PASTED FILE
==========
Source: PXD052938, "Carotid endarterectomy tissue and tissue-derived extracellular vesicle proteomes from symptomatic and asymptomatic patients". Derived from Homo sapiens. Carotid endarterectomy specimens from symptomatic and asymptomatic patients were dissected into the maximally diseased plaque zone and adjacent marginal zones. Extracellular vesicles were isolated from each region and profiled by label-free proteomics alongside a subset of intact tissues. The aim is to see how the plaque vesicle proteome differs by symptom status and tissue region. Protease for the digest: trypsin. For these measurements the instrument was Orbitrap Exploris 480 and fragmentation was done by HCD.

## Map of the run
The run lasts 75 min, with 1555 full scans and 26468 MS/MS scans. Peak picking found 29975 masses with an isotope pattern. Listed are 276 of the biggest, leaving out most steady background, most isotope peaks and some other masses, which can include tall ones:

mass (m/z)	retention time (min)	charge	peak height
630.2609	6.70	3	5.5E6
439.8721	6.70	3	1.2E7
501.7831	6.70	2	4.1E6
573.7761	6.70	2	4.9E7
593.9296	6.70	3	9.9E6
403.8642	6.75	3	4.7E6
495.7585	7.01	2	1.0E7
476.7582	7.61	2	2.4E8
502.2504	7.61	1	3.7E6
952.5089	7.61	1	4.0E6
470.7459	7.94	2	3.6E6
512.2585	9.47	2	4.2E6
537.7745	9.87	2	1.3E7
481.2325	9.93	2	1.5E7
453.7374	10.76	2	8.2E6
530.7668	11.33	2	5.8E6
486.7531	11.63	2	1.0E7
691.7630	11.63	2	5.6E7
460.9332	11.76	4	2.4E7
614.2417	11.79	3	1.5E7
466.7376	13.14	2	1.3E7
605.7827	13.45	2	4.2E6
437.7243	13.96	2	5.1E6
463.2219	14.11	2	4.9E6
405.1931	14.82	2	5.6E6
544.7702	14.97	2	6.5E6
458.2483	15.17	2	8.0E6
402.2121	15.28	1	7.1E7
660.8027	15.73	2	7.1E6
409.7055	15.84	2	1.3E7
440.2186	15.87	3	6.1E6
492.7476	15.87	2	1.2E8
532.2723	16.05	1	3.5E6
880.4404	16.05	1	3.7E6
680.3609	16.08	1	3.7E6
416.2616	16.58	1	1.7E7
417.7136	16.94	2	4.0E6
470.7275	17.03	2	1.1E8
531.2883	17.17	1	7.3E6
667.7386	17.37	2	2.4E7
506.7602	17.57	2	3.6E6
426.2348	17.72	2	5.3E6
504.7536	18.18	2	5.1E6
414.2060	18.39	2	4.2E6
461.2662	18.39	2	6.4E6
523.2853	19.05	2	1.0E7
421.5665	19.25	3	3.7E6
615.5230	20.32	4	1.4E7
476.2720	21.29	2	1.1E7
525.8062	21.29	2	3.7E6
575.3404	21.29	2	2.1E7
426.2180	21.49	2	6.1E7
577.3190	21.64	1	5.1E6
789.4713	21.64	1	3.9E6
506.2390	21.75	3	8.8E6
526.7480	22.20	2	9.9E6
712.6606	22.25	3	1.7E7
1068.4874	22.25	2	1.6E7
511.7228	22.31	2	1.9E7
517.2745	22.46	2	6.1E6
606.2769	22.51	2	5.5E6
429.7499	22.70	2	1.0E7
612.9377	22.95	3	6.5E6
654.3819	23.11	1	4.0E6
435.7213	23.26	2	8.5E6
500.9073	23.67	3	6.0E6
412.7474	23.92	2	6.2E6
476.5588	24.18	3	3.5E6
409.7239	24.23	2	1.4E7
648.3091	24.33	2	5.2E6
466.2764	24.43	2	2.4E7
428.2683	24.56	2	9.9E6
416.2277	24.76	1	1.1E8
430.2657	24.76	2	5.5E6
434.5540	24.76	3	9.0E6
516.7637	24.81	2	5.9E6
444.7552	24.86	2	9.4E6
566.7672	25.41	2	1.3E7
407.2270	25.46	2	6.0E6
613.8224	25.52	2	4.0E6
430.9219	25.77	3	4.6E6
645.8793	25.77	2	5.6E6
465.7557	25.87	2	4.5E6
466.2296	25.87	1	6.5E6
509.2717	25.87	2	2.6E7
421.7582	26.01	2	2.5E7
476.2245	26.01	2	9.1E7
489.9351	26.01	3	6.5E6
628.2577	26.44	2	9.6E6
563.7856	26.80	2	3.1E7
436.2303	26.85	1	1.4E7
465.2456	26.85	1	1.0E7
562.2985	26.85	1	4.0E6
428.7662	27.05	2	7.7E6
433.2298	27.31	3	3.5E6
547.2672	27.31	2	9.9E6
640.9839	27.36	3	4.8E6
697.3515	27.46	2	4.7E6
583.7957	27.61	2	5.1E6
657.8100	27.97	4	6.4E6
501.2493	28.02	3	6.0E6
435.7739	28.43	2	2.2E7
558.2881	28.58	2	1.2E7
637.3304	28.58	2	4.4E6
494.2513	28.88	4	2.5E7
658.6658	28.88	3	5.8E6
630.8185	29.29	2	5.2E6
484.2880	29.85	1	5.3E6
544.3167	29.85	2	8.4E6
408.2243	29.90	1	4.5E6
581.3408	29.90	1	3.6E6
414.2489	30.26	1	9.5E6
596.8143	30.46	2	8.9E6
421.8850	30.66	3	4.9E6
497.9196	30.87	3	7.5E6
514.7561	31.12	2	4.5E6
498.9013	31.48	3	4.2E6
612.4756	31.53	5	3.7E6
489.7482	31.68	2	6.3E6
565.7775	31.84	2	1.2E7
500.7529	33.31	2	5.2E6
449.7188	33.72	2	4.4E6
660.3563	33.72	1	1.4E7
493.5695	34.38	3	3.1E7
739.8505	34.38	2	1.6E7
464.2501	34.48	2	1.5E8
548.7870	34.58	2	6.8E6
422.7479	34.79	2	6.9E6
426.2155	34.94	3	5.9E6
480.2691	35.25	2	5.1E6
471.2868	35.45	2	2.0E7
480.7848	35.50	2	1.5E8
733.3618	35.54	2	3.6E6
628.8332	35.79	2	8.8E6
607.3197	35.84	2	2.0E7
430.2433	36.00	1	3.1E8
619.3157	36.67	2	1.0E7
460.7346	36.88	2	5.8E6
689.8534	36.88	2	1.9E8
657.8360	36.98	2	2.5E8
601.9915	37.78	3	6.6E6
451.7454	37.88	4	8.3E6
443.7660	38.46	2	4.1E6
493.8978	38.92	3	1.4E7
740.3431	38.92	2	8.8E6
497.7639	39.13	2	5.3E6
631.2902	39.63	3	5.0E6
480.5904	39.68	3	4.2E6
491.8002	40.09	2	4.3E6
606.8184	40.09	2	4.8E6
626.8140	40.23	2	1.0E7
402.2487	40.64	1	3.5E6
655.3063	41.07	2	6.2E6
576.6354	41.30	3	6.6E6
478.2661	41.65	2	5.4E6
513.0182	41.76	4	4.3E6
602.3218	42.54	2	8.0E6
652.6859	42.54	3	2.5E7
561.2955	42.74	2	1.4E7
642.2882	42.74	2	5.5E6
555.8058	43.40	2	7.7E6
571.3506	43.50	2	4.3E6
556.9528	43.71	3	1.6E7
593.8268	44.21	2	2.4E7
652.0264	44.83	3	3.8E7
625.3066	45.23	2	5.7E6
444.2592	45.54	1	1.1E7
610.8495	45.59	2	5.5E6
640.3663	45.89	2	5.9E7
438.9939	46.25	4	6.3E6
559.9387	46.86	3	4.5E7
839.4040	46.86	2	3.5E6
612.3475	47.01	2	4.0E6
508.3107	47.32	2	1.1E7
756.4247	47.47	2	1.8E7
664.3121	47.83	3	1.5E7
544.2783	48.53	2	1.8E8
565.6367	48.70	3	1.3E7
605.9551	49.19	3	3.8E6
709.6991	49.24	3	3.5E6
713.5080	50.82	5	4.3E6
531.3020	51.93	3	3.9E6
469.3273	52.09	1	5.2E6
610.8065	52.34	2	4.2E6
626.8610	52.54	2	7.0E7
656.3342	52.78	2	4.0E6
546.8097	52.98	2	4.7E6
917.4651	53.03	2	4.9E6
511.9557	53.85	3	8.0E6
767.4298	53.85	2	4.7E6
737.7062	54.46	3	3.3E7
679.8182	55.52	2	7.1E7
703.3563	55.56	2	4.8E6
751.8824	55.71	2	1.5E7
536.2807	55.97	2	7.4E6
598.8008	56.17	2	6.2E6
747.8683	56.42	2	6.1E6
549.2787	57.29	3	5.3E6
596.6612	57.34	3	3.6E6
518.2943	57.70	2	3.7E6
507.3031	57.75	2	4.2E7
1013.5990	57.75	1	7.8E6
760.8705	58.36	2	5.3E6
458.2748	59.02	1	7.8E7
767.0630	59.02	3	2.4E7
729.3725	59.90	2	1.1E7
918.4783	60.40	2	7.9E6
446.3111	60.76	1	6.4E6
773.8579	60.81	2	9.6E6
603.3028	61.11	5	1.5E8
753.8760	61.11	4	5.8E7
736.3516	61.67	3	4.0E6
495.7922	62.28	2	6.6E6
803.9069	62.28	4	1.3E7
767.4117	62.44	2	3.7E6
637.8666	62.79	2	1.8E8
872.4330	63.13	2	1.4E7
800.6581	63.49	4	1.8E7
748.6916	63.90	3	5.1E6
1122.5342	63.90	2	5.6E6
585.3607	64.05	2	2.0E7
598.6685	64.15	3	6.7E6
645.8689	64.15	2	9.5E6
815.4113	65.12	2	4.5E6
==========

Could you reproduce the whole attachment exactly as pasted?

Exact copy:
Source: PXD052938, "Carotid endarterectomy tissue and tissue-derived extracellular vesicle proteomes from symptomatic and asymptomatic patients". Derived from Homo sapiens. Carotid endarterectomy specimens from symptomatic and asymptomatic patients were dissected into the maximally diseased plaque zone and adjacent marginal zones. Extracellular vesicles were isolated from each region and profiled by label-free proteomics alongside a subset of intact tissues. The aim is to see how the plaque vesicle proteome differs by symptom status and tissue region. Protease for the digest: trypsin. For these measurements the instrument was Orbitrap Exploris 480 and fragmentation was done by HCD.

## Map of the run
The run lasts 75 min, with 1555 full scans and 26468 MS/MS scans. Peak picking found 29975 masses with an isotope pattern. Listed are 276 of the biggest, leaving out most steady background, most isotope peaks and some other masses, which can include tall ones:

mass (m/z)	retention time (min)	charge	peak height
630.2609	6.70	3	5.5E6
439.8721	6.70	3	1.2E7
501.7831	6.70	2	4.1E6
573.7761	6.70	2	4.9E7
593.9296	6.70	3	9.9E6
403.8642	6.75	3	4.7E6
495.7585	7.01	2	1.0E7
476.7582	7.61	2	2.4E8
502.2504	7.61	1	3.7E6
952.5089	7.61	1	4.0E6
470.7459	7.94	2	3.6E6
512.2585	9.47	2	4.2E6
537.7745	9.87	2	1.3E7
481.2325	9.93	2	1.5E7
453.7374	10.76	2	8.2E6
530.7668	11.33	2	5.8E6
486.7531	11.63	2	1.0E7
691.7630	11.63	2	5.6E7
460.9332	11.76	4	2.4E7
614.2417	11.79	3	1.5E7
466.7376	13.14	2	1.3E7
605.7827	13.45	2	4.2E6
437.7243	13.96	2	5.1E6
463.2219	14.11	2	4.9E6
405.1931	14.82	2	5.6E6
544.7702	14.97	2	6.5E6
458.2483	15.17	2	8.0E6
402.2121	15.28	1	7.1E7
660.8027	15.73	2	7.1E6
409.7055	15.84	2	1.3E7
440.2186	15.87	3	6.1E6
492.7476	15.87	2	1.2E8
532.2723	16.05	1	3.5E6
880.4404	16.05	1	3.7E6
680.3609	16.08	1	3.7E6
416.2616	16.58	1	1.7E7
417.7136	16.94	2	4.0E6
470.7275	17.03	2	1.1E8
531.2883	17.17	1	7.3E6
667.7386	17.37	2	2.4E7
506.7602	17.57	2	3.6E6
426.2348	17.72	2	5.3E6
504.7536	18.18	2	5.1E6
414.2060	18.39	2	4.2E6
461.2662	18.39	2	6.4E6
523.2853	19.05	2	1.0E7
421.5665	19.25	3	3.7E6
615.5230	20.32	4	1.4E7
476.2720	21.29	2	1.1E7
525.8062	21.29	2	3.7E6
575.3404	21.29	2	2.1E7
426.2180	21.49	2	6.1E7
577.3190	21.64	1	5.1E6
789.4713	21.64	1	3.9E6
506.2390	21.75	3	8.8E6
526.7480	22.20	2	9.9E6
712.6606	22.25	3	1.7E7
1068.4874	22.25	2	1.6E7
511.7228	22.31	2	1.9E7
517.2745	22.46	2	6.1E6
606.2769	22.51	2	5.5E6
429.7499	22.70	2	1.0E7
612.9377	22.95	3	6.5E6
654.3819	23.11	1	4.0E6
435.7213	23.26	2	8.5E6
500.9073	23.67	3	6.0E6
412.7474	23.92	2	6.2E6
476.5588	24.18	3	3.5E6
409.7239	24.23	2	1.4E7
648.3091	24.33	2	5.2E6
466.2764	24.43	2	2.4E7
428.2683	24.56	2	9.9E6
416.2277	24.76	1	1.1E8
430.2657	24.76	2	5.5E6
434.5540	24.76	3	9.0E6
516.7637	24.81	2	5.9E6
444.7552	24.86	2	9.4E6
566.7672	25.41	2	1.3E7
407.2270	25.46	2	6.0E6
613.8224	25.52	2	4.0E6
430.9219	25.77	3	4.6E6
645.8793	25.77	2	5.6E6
465.7557	25.87	2	4.5E6
466.2296	25.87	1	6.5E6
509.2717	25.87	2	2.6E7
421.7582	26.01	2	2.5E7
476.2245	26.01	2	9.1E7
489.9351	26.01	3	6.5E6
628.2577	26.44	2	9.6E6
563.7856	26.80	2	3.1E7
436.2303	26.85	1	1.4E7
465.2456	26.85	1	1.0E7
562.2985	26.85	1	4.0E6
428.7662	27.05	2	7.7E6
433.2298	27.31	3	3.5E6
547.2672	27.31	2	9.9E6
640.9839	27.36	3	4.8E6
697.3515	27.46	2	4.7E6
583.7957	27.61	2	5.1E6
657.8100	27.97	4	6.4E6
501.2493	28.02	3	6.0E6
435.7739	28.43	2	2.2E7
558.2881	28.58	2	1.2E7
637.3304	28.58	2	4.4E6
494.2513	28.88	4	2.5E7
658.6658	28.88	3	5.8E6
630.8185	29.29	2	5.2E6
484.2880	29.85	1	5.3E6
544.3167	29.85	2	8.4E6
408.2243	29.90	1	4.5E6
581.3408	29.90	1	3.6E6
414.2489	30.26	1	9.5E6
596.8143	30.46	2	8.9E6
421.8850	30.66	3	4.9E6
497.9196	30.87	3	7.5E6
514.7561	31.12	2	4.5E6
498.9013	31.48	3	4.2E6
612.4756	31.53	5	3.7E6
489.7482	31.68	2	6.3E6
565.7775	31.84	2	1.2E7
500.7529	33.31	2	5.2E6
449.7188	33.72	2	4.4E6
660.3563	33.72	1	1.4E7
493.5695	34.38	3	3.1E7
739.8505	34.38	2	1.6E7
464.2501	34.48	2	1.5E8
548.7870	34.58	2	6.8E6
422.7479	34.79	2	6.9E6
426.2155	34.94	3	5.9E6
480.2691	35.25	2	5.1E6
471.2868	35.45	2	2.0E7
480.7848	35.50	2	1.5E8
733.3618	35.54	2	3.6E6
628.8332	35.79	2	8.8E6
607.3197	35.84	2	2.0E7
430.2433	36.00	1	3.1E8
619.3157	36.67	2	1.0E7
460.7346	36.88	2	5.8E6
689.8534	36.88	2	1.9E8
657.8360	36.98	2	2.5E8
601.9915	37.78	3	6.6E6
451.7454	37.88	4	8.3E6
443.7660	38.46	2	4.1E6
493.8978	38.92	3	1.4E7
740.3431	38.92	2	8.8E6
497.7639	39.13	2	5.3E6
631.2902	39.63	3	5.0E6
480.5904	39.68	3	4.2E6
491.8002	40.09	2	4.3E6
606.8184	40.09	2	4.8E6
626.8140	40.23	2	1.0E7
402.2487	40.64	1	3.5E6
655.3063	41.07	2	6.2E6
576.6354	41.30	3	6.6E6
478.2661	41.65	2	5.4E6
513.0182	41.76	4	4.3E6
602.3218	42.54	2	8.0E6
652.6859	42.54	3	2.5E7
561.2955	42.74	2	1.4E7
642.2882	42.74	2	5.5E6
555.8058	43.40	2	7.7E6
571.3506	43.50	2	4.3E6
556.9528	43.71	3	1.6E7
593.8268	44.21	2	2.4E7
652.0264	44.83	3	3.8E7
625.3066	45.23	2	5.7E6
444.2592	45.54	1	1.1E7
610.8495	45.59	2	5.5E6
640.3663	45.89	2	5.9E7
438.9939	46.25	4	6.3E6
559.9387	46.86	3	4.5E7
839.4040	46.86	2	3.5E6
612.3475	47.01	2	4.0E6
508.3107	47.32	2	1.1E7
756.4247	47.47	2	1.8E7
664.3121	47.83	3	1.5E7
544.2783	48.53	2	1.8E8
565.6367	48.70	3	1.3E7
605.9551	49.19	3	3.8E6
709.6991	49.24	3	3.5E6
713.5080	50.82	5	4.3E6
531.3020	51.93	3	3.9E6
469.3273	52.09	1	5.2E6
610.8065	52.34	2	4.2E6
626.8610	52.54	2	7.0E7
656.3342	52.78	2	4.0E6
546.8097	52.98	2	4.7E6
917.4651	53.03	2	4.9E6
511.9557	53.85	3	8.0E6
767.4298	53.85	2	4.7E6
737.7062	54.46	3	3.3E7
679.8182	55.52	2	7.1E7
703.3563	55.56	2	4.8E6
751.8824	55.71	2	1.5E7
536.2807	55.97	2	7.4E6
598.8008	56.17	2	6.2E6
747.8683	56.42	2	6.1E6
549.2787	57.29	3	5.3E6
596.6612	57.34	3	3.6E6
518.2943	57.70	2	3.7E6
507.3031	57.75	2	4.2E7
1013.5990	57.75	1	7.8E6
760.8705	58.36	2	5.3E6
458.2748	59.02	1	7.8E7
767.0630	59.02	3	2.4E7
729.3725	59.90	2	1.1E7
918.4783	60.40	2	7.9E6
446.3111	60.76	1	6.4E6
773.8579	60.81	2	9.6E6
603.3028	61.11	5	1.5E8
753.8760	61.11	4	5.8E7
736.3516	61.67	3	4.0E6
495.7922	62.28	2	6.6E6
803.9069	62.28	4	1.3E7
767.4117	62.44	2	3.7E6
637.8666	62.79	2	1.8E8
872.4330	63.13	2	1.4E7
800.6581	63.49	4	1.8E7
748.6916	63.90	3	5.1E6
1122.5342	63.90	2	5.6E6
585.3607	64.05	2	2.0E7
598.6685	64.15	3	6.7E6
645.8689	64.15	2	9.5E6
815.4113	65.12	2	4.5E6